EU to ban pesticides linked to bee deaths
Agence France-Presse in Brussels
The European Union was set to impose a two-year ban on three pesticides linked to bee deaths after a majority of member countries voted in favour of a moratorium on Monday.
A key committee of experts cleared the way for the European Commission to impose a proposed ban on insecticides blamed for a sharp decline in bee populations, when 15 nations voted in favour, with eight against and four abstentions.
“I pledge to do my utmost to ensure that our bees, which are so vital to our ecosystem and contribute over 22 billion euros annually to European agriculture, are protected,” said EU health commissioner Tonio Borg.
It would be the world’s first continent-wide ban on the chemicals.
The insecticides – imidacloprid and clothianidin produced by German Bayer, and thiamethoxam, made by Switzerland’s Syngenta – are used to treat seeds, and applied to soil or sprayed on bee-attractive plants and cereals.
The ban will apply from December 1, the Commission said.
Bees account for 80 per cent of plant pollination by insects, vital to global food production. Without them, many crops would be unable to bear fruit or would have to be pollinated by hand.
Although a majority of nations voted to save Europe’s bees, under the EU’s complex voting system that takes the population into account, the vote was 187 for, 125 against and 33 abstentions – short of a qualified majority but leaving the ultimate decision in the hands of the Commission.
“The decision now lies with the Commission,” Borg said. “Since our proposal is based on a number of risks to bee health identified by the European Food Safety Authority, the Commission will go ahead with its text in the coming weeks.”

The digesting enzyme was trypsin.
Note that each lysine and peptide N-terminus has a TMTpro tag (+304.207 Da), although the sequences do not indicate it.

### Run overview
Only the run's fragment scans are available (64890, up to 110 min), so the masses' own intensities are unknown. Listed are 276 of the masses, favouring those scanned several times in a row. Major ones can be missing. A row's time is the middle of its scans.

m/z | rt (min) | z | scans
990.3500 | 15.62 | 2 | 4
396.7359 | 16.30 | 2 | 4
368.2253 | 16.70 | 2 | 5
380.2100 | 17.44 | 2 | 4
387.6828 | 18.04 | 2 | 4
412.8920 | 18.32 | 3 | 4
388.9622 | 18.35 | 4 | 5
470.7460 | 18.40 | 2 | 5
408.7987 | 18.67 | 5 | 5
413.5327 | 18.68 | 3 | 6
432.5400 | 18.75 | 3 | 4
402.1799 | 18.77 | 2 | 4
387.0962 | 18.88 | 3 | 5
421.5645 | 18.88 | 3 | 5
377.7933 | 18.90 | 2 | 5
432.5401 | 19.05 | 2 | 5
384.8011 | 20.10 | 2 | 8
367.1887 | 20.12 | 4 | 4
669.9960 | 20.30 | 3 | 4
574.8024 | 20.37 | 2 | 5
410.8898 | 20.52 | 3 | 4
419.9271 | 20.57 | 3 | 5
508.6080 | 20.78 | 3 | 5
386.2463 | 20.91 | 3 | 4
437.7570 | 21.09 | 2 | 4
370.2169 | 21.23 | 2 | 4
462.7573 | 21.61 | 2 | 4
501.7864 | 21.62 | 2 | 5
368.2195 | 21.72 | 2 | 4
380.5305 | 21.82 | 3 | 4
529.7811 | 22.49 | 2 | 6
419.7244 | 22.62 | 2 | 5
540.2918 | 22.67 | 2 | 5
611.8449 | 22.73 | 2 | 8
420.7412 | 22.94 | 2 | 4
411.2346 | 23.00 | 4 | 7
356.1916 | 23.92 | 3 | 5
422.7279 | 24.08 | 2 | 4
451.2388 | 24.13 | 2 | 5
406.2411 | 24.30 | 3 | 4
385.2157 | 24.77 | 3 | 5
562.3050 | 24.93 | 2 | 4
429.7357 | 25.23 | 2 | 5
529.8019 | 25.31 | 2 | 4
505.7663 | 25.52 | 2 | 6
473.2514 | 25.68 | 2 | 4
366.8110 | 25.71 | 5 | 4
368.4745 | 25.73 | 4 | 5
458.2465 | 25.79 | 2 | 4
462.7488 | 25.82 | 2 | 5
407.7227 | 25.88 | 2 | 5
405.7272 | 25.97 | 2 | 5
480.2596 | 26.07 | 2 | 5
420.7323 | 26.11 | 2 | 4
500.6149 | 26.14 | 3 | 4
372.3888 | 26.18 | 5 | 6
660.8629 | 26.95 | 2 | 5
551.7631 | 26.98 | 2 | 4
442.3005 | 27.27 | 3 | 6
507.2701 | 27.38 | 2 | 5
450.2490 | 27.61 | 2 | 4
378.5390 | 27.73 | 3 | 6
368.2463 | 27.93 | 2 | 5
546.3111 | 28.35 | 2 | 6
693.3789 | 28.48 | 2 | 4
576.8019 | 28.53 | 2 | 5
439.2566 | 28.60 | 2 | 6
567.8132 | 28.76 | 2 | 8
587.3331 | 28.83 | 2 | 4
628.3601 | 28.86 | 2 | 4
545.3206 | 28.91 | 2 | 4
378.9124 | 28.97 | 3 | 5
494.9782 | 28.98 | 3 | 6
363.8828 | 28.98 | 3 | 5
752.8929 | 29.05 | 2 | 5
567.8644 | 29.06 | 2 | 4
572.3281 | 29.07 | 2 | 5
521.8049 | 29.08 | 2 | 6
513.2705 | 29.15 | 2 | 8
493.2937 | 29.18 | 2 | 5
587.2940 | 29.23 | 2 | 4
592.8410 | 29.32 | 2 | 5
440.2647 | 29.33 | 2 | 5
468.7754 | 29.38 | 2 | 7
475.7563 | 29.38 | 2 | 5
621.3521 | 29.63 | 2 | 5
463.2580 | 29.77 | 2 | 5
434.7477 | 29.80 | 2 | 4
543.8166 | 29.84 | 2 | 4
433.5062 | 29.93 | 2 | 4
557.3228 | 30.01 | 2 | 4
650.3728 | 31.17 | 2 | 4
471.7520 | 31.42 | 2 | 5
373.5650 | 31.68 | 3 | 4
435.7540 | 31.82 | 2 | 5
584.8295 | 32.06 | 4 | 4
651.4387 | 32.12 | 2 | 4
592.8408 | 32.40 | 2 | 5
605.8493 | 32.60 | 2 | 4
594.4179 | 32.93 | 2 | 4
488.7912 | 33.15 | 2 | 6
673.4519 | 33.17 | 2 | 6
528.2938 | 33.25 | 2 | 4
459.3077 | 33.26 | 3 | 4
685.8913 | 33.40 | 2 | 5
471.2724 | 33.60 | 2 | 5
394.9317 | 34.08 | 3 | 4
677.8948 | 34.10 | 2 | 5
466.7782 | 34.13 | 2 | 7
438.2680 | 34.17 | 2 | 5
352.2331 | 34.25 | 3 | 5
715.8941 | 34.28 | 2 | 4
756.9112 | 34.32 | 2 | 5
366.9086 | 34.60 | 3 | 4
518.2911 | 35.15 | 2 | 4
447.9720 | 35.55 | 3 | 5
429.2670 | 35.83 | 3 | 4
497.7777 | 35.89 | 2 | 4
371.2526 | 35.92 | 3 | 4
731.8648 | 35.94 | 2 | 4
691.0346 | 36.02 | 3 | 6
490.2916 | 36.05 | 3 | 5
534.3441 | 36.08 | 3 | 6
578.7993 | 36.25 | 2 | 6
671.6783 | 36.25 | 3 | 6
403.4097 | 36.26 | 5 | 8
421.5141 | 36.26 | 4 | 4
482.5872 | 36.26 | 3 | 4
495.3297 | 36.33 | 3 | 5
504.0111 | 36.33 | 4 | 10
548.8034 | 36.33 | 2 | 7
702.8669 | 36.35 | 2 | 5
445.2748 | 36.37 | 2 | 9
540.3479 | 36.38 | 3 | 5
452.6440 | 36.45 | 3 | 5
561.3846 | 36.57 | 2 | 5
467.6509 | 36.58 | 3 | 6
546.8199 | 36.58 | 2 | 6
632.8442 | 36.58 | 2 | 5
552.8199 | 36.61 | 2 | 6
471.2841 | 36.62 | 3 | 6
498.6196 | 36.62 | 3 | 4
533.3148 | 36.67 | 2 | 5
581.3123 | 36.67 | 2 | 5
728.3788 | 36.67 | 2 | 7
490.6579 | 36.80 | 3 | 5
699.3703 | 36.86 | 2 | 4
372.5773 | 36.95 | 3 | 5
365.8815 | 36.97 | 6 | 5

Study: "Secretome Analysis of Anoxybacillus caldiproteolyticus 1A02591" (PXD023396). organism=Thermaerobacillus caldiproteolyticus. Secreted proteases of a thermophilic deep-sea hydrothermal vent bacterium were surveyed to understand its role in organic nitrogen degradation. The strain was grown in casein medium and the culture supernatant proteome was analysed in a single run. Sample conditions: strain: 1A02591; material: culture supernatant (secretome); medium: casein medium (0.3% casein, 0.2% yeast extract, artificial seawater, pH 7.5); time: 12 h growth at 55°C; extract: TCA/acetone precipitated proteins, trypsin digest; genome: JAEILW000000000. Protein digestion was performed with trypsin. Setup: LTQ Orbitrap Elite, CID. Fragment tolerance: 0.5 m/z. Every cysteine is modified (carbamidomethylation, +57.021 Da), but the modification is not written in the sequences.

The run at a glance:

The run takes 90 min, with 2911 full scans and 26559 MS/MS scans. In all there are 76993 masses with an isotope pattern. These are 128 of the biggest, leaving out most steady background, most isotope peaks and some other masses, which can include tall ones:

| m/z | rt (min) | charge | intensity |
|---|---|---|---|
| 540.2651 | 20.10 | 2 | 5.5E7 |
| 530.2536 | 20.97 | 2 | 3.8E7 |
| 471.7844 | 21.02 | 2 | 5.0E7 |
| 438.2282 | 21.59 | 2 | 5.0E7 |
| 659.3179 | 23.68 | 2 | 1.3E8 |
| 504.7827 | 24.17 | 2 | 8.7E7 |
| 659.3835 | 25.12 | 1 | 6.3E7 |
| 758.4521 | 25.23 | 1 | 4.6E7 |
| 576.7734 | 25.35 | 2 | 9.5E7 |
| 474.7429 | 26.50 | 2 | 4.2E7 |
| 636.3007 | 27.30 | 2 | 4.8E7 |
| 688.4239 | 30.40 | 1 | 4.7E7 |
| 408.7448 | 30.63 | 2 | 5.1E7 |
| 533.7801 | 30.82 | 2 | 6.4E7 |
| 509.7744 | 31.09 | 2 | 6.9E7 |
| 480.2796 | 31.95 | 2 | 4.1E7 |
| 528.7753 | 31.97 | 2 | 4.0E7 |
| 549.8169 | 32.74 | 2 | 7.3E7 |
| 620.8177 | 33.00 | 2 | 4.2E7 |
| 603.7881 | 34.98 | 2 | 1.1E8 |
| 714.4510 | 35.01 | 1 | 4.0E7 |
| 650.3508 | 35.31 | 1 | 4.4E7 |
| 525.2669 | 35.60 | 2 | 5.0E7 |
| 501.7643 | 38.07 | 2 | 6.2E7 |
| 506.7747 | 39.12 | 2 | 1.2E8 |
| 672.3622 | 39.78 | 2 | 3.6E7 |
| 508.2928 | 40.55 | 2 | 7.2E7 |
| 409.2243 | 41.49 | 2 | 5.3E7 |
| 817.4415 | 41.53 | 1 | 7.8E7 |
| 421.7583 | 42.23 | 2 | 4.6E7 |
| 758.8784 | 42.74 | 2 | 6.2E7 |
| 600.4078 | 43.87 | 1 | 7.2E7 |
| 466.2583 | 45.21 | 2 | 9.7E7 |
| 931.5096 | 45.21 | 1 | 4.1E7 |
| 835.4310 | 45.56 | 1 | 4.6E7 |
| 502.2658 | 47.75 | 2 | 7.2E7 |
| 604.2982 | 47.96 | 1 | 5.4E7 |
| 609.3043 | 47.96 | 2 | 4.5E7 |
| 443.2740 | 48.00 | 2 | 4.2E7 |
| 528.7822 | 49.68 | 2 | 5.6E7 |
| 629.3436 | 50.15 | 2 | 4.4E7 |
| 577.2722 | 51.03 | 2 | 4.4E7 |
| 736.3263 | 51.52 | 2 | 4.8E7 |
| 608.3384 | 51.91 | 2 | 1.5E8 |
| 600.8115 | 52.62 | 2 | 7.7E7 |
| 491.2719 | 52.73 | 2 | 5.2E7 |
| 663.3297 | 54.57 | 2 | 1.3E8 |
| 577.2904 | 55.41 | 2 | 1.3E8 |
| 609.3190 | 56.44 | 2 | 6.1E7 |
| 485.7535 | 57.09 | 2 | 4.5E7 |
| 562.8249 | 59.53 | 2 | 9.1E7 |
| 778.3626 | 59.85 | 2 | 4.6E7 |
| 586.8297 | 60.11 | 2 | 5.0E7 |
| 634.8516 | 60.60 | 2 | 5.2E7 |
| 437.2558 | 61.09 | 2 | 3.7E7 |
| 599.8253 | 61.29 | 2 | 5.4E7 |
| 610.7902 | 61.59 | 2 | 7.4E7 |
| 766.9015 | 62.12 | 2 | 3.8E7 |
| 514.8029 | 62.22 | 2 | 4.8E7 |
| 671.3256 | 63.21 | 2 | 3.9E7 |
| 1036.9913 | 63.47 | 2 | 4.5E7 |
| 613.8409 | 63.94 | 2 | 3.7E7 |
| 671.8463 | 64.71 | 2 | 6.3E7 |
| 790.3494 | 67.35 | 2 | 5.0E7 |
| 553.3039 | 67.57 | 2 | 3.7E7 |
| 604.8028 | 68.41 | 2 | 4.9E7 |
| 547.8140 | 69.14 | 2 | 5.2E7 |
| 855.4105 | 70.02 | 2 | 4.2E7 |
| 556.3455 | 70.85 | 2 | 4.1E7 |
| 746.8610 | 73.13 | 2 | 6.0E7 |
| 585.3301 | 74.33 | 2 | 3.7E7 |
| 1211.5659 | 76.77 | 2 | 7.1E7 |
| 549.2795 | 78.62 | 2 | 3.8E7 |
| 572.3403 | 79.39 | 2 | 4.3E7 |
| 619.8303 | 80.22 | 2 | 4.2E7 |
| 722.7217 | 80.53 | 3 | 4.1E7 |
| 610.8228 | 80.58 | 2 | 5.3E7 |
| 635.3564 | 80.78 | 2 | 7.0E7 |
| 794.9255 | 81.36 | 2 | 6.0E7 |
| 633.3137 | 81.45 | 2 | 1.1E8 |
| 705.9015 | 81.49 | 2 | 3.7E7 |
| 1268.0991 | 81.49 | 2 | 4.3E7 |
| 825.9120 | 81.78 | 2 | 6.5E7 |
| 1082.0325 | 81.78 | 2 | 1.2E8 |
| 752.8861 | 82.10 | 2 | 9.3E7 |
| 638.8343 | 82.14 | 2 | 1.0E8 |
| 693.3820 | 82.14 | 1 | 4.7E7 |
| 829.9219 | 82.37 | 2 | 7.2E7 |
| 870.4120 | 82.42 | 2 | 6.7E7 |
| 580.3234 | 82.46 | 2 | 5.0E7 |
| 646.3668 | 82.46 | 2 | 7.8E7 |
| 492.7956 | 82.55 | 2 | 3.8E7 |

Countries opposed to the ban, including Britain and Hungary, failed to muster enough support to block the Commission’s proposed moratorium despite intense lobbying from pharmaceutical groups and farmers.
“Today’s vote makes it crystal clear that there is overwhelming scientific, political and public support for a ban,” said Greenpeace’s Marco Contiero.
Germany, which in a previous vote had abstained and was under heavy pressure from pharmaceutical firms and farmers to fight the proposal, also voted in favour.
Pesticide producers Bayer of Germany and Switzerland’s Sygenta, the top player on the global agrichemical market, have rejected claims that their products are at fault in the fall of bee numbers and say studies behind the suggested ban are based on flawed science.
In the countdown to Monday’s decision, battle-lines sharpened between environmentalists defending the bees, and farmers and pharmaceutical firms opposed to the ban on pesticides from the so-called “neonicotonoid” family.
Internet-based global campaigner Avaaz, which has gathered 2.5 million signatures to save the insect, floated a giant plastic honey bee over EU headquarters to hammer home its message.
Copa Cogeca, which represents European farmers and European agri-co-operatives, last week said even a temporary ban would cause 2.8 billion euros of losses to farmers and a further 2.0 billion to the EU economy due to a fall in seed production and rising feed costs due to a need to increase imports.
In February, a study published in the Journal of Science showed that falling numbers of wild bees and other pollinating insects are hurting global agriculture.
The gathering of Monday’s “appeals committee” was called after an EU vote earlier this year failed to produce a large enough majority in favour of a proposal by theCommission for a two-year moratorium on the allegedly deadly pesticides.
The Commission demanded their ban for use on four major crops -- maize (corn), rape seed, sunflowers and cotton -- after the European Food Safety Authority (EFSA) earlier this year said they posed “disturbing” risks to bees and other pollinating insects vital for human food production.
The 15 nations that voted in favour of the ban were -- Belgium, Bulgaria, Cyprus, Denmark, Estonia, France, Germany, Latvia, Luxembourg, Malta, Netherlands, Poland, Slovenia, Spain, Sweden.
Eight nations voted against – Austria, Britain, Czech Republic, Hungary, Lithuania, Portugal, Romania, Slovakia – and four abstained – Ireland, Greece, Lithuania, Finland.